Now, what I like is that you provide an objective view. You're looking at data. You're projecting data. What's your overall sense about the pandemic in the United States? Many will say it has been botched to the nth degree and still is not on track. Is that your thought or is this something that you think is a bad virus and we just kind of worked our way through? What is your overall gestalt of this?
Gu: It's definitely been a very eye-opening experience working on this over the past year, just being able to see all the different sides and all the different arguments. I think at the end of the day, really, I have the data and I was able to test many of these arguments that people are making on both sides of the spectrum.
I think, unfortunately, the fact that it happened in an election year definitely made this more political than it should have been. I think there are definitely things we can point out and say that we dropped the ball and this is what we could have done better.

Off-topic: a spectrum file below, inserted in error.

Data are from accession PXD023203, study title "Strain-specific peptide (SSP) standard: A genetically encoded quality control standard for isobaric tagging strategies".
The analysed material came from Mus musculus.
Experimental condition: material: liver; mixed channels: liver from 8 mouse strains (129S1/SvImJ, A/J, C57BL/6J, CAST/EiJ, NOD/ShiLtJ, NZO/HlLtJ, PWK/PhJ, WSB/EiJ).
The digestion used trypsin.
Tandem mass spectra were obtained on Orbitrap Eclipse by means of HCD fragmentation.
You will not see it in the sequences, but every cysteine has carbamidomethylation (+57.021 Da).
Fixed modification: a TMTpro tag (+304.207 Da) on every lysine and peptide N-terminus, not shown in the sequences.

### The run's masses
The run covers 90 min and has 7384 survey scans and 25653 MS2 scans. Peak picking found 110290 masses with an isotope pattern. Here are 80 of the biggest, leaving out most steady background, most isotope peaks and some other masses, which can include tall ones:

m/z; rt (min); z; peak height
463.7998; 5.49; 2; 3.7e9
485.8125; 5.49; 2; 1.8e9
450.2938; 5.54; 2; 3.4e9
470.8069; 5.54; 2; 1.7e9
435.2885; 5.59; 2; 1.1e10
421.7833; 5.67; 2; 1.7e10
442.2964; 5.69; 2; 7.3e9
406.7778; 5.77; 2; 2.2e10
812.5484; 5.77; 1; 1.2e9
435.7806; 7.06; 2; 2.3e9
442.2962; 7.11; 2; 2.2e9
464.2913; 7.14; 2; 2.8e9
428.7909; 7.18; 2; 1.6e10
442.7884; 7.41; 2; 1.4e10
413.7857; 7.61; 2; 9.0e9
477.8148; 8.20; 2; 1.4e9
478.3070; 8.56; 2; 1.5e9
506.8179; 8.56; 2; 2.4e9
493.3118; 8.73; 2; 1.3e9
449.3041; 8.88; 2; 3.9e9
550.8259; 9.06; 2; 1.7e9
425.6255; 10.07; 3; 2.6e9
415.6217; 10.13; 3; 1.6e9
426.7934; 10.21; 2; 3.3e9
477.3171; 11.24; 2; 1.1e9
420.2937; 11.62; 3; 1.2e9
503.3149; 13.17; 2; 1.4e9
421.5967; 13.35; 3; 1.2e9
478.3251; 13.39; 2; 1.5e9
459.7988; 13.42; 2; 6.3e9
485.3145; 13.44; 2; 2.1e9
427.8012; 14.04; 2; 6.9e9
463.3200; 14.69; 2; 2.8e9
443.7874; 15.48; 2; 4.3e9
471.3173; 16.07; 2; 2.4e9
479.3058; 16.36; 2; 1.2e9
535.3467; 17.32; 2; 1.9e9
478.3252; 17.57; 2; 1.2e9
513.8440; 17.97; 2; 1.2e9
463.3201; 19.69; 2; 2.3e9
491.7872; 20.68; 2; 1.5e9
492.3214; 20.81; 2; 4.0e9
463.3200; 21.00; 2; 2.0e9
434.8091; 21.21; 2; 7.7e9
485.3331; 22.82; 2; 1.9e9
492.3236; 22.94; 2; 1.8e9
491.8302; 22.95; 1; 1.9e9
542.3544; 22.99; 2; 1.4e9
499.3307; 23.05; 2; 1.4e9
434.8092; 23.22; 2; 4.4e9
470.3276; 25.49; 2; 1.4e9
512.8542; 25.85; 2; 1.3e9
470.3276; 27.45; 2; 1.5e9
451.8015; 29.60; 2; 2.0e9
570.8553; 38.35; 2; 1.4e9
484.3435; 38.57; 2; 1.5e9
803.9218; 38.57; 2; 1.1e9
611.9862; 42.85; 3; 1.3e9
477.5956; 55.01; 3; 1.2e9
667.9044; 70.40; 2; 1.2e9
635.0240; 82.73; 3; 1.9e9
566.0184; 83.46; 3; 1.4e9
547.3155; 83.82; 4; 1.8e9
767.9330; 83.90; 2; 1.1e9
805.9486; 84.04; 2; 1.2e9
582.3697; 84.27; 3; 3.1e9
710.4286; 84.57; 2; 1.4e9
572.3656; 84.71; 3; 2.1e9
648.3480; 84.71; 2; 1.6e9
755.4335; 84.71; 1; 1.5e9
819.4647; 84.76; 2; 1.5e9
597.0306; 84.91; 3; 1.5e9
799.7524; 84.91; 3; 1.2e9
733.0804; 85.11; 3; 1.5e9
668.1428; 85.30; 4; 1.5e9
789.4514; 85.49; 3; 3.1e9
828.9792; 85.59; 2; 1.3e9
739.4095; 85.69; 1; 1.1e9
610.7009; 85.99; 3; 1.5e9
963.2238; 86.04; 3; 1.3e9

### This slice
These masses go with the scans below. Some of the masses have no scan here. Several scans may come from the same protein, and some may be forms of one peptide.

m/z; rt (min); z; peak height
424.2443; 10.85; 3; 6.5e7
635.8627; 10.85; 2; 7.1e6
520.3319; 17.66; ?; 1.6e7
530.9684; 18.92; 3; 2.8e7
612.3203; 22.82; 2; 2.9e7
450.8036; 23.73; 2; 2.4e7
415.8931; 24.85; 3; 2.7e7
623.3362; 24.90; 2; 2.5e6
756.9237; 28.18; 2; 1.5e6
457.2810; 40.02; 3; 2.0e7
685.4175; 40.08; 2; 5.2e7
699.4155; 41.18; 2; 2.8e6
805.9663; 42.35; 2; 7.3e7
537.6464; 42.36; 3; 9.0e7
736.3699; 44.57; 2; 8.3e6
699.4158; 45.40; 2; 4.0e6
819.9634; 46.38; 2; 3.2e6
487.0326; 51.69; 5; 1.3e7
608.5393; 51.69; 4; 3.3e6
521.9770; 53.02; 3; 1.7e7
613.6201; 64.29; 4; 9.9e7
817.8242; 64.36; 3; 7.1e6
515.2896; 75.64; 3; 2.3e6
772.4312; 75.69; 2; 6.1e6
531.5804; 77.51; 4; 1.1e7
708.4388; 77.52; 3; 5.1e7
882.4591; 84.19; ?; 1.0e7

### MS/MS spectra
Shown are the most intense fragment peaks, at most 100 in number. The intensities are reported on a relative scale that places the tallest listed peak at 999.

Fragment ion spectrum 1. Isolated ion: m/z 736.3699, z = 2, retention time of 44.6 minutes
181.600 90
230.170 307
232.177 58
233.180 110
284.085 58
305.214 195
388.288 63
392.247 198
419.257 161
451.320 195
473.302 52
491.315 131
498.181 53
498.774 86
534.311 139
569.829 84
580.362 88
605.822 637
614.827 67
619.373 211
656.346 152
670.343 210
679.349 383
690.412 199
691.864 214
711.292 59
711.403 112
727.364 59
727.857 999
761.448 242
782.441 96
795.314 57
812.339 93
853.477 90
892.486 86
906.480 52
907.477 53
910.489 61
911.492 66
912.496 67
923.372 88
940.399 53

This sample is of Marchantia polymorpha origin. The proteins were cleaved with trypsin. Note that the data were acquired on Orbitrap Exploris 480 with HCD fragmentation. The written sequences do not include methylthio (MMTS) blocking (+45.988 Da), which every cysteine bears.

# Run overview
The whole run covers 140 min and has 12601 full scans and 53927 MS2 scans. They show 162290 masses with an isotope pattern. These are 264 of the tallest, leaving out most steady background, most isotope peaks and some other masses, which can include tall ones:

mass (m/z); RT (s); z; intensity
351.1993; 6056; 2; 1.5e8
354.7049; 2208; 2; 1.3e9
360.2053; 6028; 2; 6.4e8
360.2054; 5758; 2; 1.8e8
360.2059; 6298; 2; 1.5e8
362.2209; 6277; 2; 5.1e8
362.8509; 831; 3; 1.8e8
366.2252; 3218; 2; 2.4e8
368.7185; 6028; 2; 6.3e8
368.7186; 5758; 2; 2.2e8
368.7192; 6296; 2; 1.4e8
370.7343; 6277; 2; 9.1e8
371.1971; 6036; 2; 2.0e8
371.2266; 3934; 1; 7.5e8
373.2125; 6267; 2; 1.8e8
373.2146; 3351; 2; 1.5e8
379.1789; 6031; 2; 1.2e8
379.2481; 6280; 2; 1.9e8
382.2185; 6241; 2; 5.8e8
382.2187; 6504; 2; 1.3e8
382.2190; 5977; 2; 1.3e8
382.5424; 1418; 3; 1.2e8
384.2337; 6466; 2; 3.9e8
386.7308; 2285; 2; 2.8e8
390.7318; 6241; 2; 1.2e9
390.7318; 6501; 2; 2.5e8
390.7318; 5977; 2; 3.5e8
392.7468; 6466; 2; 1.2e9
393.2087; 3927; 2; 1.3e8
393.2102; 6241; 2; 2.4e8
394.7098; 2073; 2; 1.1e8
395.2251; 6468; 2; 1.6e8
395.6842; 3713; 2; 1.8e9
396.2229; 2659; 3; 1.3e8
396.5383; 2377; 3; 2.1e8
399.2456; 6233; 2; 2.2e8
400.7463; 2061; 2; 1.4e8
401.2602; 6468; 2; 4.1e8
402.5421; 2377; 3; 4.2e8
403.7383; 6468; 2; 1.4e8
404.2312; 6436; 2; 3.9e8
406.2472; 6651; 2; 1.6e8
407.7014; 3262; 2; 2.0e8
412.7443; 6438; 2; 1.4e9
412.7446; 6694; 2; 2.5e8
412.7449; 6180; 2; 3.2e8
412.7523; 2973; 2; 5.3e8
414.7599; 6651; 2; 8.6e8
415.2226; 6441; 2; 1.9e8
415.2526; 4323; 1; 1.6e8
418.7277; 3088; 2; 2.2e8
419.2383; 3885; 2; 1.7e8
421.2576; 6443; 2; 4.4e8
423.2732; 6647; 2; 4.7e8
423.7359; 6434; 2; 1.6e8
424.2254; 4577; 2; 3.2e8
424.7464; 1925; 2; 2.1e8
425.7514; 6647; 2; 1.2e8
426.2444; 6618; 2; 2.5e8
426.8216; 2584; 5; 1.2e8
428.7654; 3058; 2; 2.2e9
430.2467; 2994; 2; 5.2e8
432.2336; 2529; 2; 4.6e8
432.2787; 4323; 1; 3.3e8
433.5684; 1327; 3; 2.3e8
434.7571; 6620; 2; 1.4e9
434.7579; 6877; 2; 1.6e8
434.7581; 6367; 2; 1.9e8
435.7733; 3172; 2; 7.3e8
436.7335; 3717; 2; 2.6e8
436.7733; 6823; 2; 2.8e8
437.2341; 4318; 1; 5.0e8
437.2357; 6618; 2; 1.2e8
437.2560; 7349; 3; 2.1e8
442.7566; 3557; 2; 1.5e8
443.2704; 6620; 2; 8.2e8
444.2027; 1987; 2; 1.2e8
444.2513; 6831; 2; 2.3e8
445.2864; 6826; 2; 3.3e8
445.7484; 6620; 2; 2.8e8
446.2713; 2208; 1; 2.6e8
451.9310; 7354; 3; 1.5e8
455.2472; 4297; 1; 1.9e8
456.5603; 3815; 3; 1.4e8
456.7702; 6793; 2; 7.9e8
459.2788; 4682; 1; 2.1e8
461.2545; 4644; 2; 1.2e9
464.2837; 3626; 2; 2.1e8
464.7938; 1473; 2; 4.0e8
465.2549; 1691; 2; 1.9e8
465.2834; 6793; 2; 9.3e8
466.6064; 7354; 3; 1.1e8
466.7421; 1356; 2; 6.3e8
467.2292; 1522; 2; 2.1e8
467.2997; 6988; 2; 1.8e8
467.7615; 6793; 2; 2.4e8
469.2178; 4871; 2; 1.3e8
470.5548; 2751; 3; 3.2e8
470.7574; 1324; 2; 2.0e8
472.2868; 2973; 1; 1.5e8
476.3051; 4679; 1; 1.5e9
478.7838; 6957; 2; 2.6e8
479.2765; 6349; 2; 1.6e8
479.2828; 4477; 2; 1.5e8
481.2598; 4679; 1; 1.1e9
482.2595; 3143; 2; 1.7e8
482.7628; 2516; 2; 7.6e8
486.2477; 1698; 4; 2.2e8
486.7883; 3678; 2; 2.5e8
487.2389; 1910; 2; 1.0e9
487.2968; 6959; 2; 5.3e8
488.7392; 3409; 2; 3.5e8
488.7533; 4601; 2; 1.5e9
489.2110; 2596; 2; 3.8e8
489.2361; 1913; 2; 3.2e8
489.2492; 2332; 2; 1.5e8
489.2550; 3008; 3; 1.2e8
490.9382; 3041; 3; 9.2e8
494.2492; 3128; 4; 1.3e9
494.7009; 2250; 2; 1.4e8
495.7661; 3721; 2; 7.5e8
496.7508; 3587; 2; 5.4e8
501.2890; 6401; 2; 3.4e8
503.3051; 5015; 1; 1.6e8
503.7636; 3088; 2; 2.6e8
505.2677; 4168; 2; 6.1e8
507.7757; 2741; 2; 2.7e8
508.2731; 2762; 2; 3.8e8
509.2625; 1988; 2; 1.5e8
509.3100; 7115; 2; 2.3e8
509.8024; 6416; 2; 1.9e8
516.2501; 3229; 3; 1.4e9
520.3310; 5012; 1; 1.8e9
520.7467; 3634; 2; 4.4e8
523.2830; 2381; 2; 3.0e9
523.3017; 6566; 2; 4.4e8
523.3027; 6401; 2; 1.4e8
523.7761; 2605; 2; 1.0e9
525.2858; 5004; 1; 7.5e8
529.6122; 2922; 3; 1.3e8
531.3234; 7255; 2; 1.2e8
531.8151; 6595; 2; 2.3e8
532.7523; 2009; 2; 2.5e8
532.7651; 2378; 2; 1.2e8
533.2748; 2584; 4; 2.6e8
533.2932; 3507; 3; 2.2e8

Topol: Right. Of importance, when you brought out the concept of a partial herd immunity, because of places that were getting to high infection rates, the Dakotas and many places that were extremely hard, the Great Barrington group and others would latch on. Scott Atlas said, "Oh, let it rip; this is our way to herd immunity." Of course, that's never really been achieved without a vaccine for a virus. These are some of the political machinations that you had to deal with.
Topol: What's your next step? Where are you going in your career, Youyang? When we get through this pandemic — which we will, of course; we may have an endemic virus, but we'll get through it — what are you going to do next, do you think?
Gu: I think it's still too early to tell. I feel like things are just always changing, especially over this past year. It's very hard to, even for me when my job is to predict things, predict what I'm going to be doing in 3 months or a year from now. I've learned a lot over the past year. I think that there are definitely things, especially in the public health modeling perspective, that could use a more data-oriented approach to solving problems.
Topol: Yes, but if I was at the University of Washington, the IHME, I would want to bring you on to be running the projections. Have any of these groups around the world that are doing this ever contacted you to try to recruit you?